To complete the panoply, a high-speed camera was used to record the volunteers’ lip movements in “labiofilms” with a very high frame rate (300 fps per second), along with palatography to observe the contacts between the tongue and palate during the articulation of a sound. “The tongue is dyed black with a blend of oil and medicinal charcoal, and we then take a photograph of the palate using a mirror,” Ghio reports. “That way we can see if the articulation occurs just behind the teeth or a little further back.”
In all, a dozen Hadza speakers and the same number of Iraqw speakers were recorded. “That’s already a lot, considering the time it took – half a day for each person – and the technical challenges we had to overcome. To power the machines, all we had was a solar panel and an electric battery,” the engineer points out. Not to mention the recordings ruined by untimely interruptions from crowing roosters… As the researchers put it, “the measurements were made under conditions falling far short of laboratory standards!”
The resulting hundreds of recordings will take months or even years to analyse – “we’ve got enough to write several dissertations!” Demolin says. But in the meantime, the initial observations have proved quite surprising for the two French researchers and their Dutch, Canadian and American colleagues. “In speaking French and other European languages in general, there is very little distinct movement of the larynx,” Demolin reports. “But in these tongues the larynx is in constant upward-downward vertical motion. This happens in particular with the ejective consonants of Iraqw, and that’s part of what we set out to verify with our instruments. Yet to our great surprise, we also recorded horizontal, front-to-back movements of the larynx that had never been clearly observed until now! For us Europeans, these would be similar to how the larynx moves when we swallow.”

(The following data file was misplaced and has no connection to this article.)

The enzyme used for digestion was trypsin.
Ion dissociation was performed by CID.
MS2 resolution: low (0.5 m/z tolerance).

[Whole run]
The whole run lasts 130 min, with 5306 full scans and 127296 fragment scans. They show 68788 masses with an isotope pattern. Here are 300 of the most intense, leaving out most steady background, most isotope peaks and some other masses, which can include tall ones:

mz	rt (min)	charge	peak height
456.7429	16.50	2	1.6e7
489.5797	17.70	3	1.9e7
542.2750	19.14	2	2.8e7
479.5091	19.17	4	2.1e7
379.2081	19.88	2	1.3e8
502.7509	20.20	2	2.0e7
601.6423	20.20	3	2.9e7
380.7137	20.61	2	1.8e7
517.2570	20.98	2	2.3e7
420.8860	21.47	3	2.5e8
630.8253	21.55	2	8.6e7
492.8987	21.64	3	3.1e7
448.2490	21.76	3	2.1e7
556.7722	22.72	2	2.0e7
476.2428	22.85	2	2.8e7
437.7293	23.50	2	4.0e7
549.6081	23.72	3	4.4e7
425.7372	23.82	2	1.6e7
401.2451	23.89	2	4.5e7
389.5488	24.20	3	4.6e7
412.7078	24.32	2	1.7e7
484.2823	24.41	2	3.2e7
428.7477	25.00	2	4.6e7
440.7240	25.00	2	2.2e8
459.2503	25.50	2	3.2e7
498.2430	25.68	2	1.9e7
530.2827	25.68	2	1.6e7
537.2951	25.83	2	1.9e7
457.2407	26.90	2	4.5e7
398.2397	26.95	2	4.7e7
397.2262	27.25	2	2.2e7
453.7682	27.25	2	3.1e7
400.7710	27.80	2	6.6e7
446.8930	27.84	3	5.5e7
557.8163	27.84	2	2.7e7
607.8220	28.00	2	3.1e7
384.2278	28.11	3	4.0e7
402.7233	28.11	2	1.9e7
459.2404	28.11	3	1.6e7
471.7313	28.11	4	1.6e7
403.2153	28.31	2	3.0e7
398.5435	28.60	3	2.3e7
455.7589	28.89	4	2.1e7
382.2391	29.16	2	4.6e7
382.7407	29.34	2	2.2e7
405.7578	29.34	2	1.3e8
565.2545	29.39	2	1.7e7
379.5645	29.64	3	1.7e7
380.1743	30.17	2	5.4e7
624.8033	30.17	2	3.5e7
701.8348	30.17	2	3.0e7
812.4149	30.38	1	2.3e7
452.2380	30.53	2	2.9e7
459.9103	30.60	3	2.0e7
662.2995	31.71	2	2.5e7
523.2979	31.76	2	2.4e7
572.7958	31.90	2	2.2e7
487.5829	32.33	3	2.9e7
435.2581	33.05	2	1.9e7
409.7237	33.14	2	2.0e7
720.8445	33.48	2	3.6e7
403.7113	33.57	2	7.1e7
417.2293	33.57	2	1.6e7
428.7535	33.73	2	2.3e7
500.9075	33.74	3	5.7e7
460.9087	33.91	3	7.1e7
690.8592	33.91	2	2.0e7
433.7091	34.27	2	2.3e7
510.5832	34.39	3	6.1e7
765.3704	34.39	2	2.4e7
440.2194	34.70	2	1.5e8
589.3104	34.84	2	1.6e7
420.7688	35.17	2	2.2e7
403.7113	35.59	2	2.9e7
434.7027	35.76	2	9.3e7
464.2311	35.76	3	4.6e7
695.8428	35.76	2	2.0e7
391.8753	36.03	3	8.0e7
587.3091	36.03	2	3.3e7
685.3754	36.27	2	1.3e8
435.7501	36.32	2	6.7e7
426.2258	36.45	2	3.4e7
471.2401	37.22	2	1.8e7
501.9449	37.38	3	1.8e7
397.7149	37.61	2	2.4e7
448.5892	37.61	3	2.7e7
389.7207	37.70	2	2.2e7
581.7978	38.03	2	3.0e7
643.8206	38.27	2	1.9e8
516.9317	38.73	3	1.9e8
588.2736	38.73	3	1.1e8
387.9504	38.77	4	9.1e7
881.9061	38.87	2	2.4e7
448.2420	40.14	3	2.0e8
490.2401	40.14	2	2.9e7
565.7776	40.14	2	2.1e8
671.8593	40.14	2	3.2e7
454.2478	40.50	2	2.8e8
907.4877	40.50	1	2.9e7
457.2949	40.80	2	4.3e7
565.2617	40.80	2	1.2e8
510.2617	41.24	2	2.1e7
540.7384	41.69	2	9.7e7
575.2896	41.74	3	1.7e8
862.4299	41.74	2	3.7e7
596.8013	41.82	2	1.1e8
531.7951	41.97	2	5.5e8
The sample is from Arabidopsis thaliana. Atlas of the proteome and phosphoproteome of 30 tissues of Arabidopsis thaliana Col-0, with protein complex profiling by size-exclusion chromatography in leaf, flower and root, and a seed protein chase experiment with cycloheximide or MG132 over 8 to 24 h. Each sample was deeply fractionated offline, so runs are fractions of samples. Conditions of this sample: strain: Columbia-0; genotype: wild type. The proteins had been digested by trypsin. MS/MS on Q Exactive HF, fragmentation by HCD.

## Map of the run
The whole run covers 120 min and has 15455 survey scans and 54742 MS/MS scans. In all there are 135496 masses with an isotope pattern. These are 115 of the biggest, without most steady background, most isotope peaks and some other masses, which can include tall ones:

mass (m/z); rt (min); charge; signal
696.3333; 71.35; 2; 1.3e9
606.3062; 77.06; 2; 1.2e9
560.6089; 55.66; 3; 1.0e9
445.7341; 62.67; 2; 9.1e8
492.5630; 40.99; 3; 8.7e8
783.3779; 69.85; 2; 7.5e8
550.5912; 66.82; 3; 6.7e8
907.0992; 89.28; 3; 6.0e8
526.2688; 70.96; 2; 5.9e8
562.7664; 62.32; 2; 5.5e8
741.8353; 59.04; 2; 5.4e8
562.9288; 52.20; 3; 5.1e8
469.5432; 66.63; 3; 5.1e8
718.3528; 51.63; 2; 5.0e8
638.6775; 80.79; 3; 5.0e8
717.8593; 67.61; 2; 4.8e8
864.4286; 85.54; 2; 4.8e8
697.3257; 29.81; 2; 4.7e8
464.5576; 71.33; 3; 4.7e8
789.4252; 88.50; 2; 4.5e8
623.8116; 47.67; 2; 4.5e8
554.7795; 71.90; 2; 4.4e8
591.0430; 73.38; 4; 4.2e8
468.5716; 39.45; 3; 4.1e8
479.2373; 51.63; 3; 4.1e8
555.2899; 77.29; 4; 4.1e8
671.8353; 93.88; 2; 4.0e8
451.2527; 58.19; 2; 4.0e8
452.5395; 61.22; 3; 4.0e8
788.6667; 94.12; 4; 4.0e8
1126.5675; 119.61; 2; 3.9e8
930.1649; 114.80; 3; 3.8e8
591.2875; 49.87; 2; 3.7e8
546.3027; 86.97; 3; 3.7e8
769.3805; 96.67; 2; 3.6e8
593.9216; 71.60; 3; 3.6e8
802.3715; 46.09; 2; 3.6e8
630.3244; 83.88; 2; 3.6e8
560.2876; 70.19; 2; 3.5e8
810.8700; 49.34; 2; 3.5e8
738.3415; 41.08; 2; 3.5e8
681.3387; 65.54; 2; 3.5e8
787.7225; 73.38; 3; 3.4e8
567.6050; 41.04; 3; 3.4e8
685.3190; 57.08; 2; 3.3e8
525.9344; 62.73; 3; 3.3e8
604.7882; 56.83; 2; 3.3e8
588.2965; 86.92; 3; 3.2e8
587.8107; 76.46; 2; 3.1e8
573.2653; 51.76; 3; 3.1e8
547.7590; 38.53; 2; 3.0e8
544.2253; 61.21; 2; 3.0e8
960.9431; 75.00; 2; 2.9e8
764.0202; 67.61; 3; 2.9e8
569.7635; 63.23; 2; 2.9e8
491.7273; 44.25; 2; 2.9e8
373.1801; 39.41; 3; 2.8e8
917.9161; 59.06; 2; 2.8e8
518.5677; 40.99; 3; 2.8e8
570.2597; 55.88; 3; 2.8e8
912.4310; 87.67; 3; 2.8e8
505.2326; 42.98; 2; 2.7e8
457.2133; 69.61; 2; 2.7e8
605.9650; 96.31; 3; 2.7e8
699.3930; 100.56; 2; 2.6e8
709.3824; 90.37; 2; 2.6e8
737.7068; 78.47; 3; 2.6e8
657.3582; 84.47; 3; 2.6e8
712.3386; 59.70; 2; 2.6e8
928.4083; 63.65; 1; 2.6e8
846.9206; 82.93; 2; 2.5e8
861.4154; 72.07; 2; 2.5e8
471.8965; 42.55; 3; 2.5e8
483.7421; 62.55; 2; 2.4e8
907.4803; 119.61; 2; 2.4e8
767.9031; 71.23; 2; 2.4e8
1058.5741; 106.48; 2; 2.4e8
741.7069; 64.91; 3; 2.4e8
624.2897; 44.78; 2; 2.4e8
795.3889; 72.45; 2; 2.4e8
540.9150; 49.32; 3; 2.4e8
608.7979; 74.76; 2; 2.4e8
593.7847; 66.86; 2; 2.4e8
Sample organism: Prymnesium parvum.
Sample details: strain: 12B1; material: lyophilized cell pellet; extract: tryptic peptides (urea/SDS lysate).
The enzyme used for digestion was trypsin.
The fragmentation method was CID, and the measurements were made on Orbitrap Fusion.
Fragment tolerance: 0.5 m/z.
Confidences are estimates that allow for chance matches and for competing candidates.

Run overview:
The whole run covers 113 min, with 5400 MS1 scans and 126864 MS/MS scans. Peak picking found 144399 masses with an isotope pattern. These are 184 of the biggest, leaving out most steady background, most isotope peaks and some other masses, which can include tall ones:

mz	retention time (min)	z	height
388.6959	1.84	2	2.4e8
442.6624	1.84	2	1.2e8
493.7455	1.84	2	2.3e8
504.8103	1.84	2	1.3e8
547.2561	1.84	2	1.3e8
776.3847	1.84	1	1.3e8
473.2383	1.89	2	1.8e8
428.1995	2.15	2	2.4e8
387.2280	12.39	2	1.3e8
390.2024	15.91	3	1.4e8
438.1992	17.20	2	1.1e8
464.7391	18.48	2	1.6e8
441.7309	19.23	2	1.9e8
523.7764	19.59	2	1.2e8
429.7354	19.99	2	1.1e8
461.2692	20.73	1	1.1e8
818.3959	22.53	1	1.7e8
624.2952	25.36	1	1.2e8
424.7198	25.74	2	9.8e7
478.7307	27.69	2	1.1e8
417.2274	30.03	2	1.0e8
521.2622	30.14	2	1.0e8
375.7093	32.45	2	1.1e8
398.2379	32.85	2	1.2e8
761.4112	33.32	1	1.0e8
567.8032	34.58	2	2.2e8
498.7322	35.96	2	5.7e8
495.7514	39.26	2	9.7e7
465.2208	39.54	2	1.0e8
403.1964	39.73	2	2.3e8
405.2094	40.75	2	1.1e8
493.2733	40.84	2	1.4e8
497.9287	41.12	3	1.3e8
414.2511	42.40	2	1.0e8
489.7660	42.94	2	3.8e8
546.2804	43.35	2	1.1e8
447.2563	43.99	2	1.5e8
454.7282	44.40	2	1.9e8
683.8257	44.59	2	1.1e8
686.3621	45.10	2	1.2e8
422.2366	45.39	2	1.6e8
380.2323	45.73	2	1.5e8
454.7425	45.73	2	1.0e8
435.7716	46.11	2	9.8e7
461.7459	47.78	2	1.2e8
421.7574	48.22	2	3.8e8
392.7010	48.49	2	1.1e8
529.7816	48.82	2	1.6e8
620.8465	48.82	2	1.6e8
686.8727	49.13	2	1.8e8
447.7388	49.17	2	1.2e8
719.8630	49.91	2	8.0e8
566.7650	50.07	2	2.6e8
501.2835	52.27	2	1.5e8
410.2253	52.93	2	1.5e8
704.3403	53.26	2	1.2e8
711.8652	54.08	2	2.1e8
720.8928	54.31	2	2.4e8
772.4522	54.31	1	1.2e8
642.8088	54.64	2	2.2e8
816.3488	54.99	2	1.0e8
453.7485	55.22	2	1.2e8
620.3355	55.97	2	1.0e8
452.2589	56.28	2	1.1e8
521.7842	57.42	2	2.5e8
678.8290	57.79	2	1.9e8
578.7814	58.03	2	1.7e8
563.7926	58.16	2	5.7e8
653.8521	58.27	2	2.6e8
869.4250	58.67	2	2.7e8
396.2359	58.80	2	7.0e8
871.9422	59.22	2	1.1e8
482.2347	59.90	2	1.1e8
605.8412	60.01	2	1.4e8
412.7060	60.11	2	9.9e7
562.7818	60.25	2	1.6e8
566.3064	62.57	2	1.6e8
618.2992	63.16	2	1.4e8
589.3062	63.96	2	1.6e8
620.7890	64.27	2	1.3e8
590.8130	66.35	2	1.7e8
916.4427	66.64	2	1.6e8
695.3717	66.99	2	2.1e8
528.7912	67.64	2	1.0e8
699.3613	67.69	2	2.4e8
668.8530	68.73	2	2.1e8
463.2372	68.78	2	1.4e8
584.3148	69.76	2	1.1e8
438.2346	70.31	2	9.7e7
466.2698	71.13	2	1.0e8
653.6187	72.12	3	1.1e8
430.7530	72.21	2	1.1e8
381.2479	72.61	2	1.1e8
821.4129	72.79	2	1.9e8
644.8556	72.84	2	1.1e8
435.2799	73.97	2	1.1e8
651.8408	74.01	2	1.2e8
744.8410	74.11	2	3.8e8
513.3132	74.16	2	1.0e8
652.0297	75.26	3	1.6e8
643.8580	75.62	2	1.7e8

It is also worth noting that in Iraqw, whose ejective consonants are formed by the closing of the vocal chords and vertical movements of the larynx, there is no front-to-back motion of the tongue, which is common in the Nilo-Saharan family, for example. “These languages seem to avoid combining articulator movements that would prove difficult in sequence,” Demolin explains.
“The value of this type of study goes beyond the linguistic and cultural, and even beyond human phonetics in a broader sense. The biomechanical analysis of the languages of the Tanzanian rift, taking each class of sounds in turn, will make it possible to compare and retrace the contacts between populations over the course of history, showing which languages have (or haven’t) borrowed phonemes from other groups,” concludes Demolin, who is already planning his next field mission. The populations of the Tanzanian bush have not seen the last of the French scientists and their strange instruments.
- 1. Laboratoire Parole et Langage (CNRS / Aix-Marseille Université).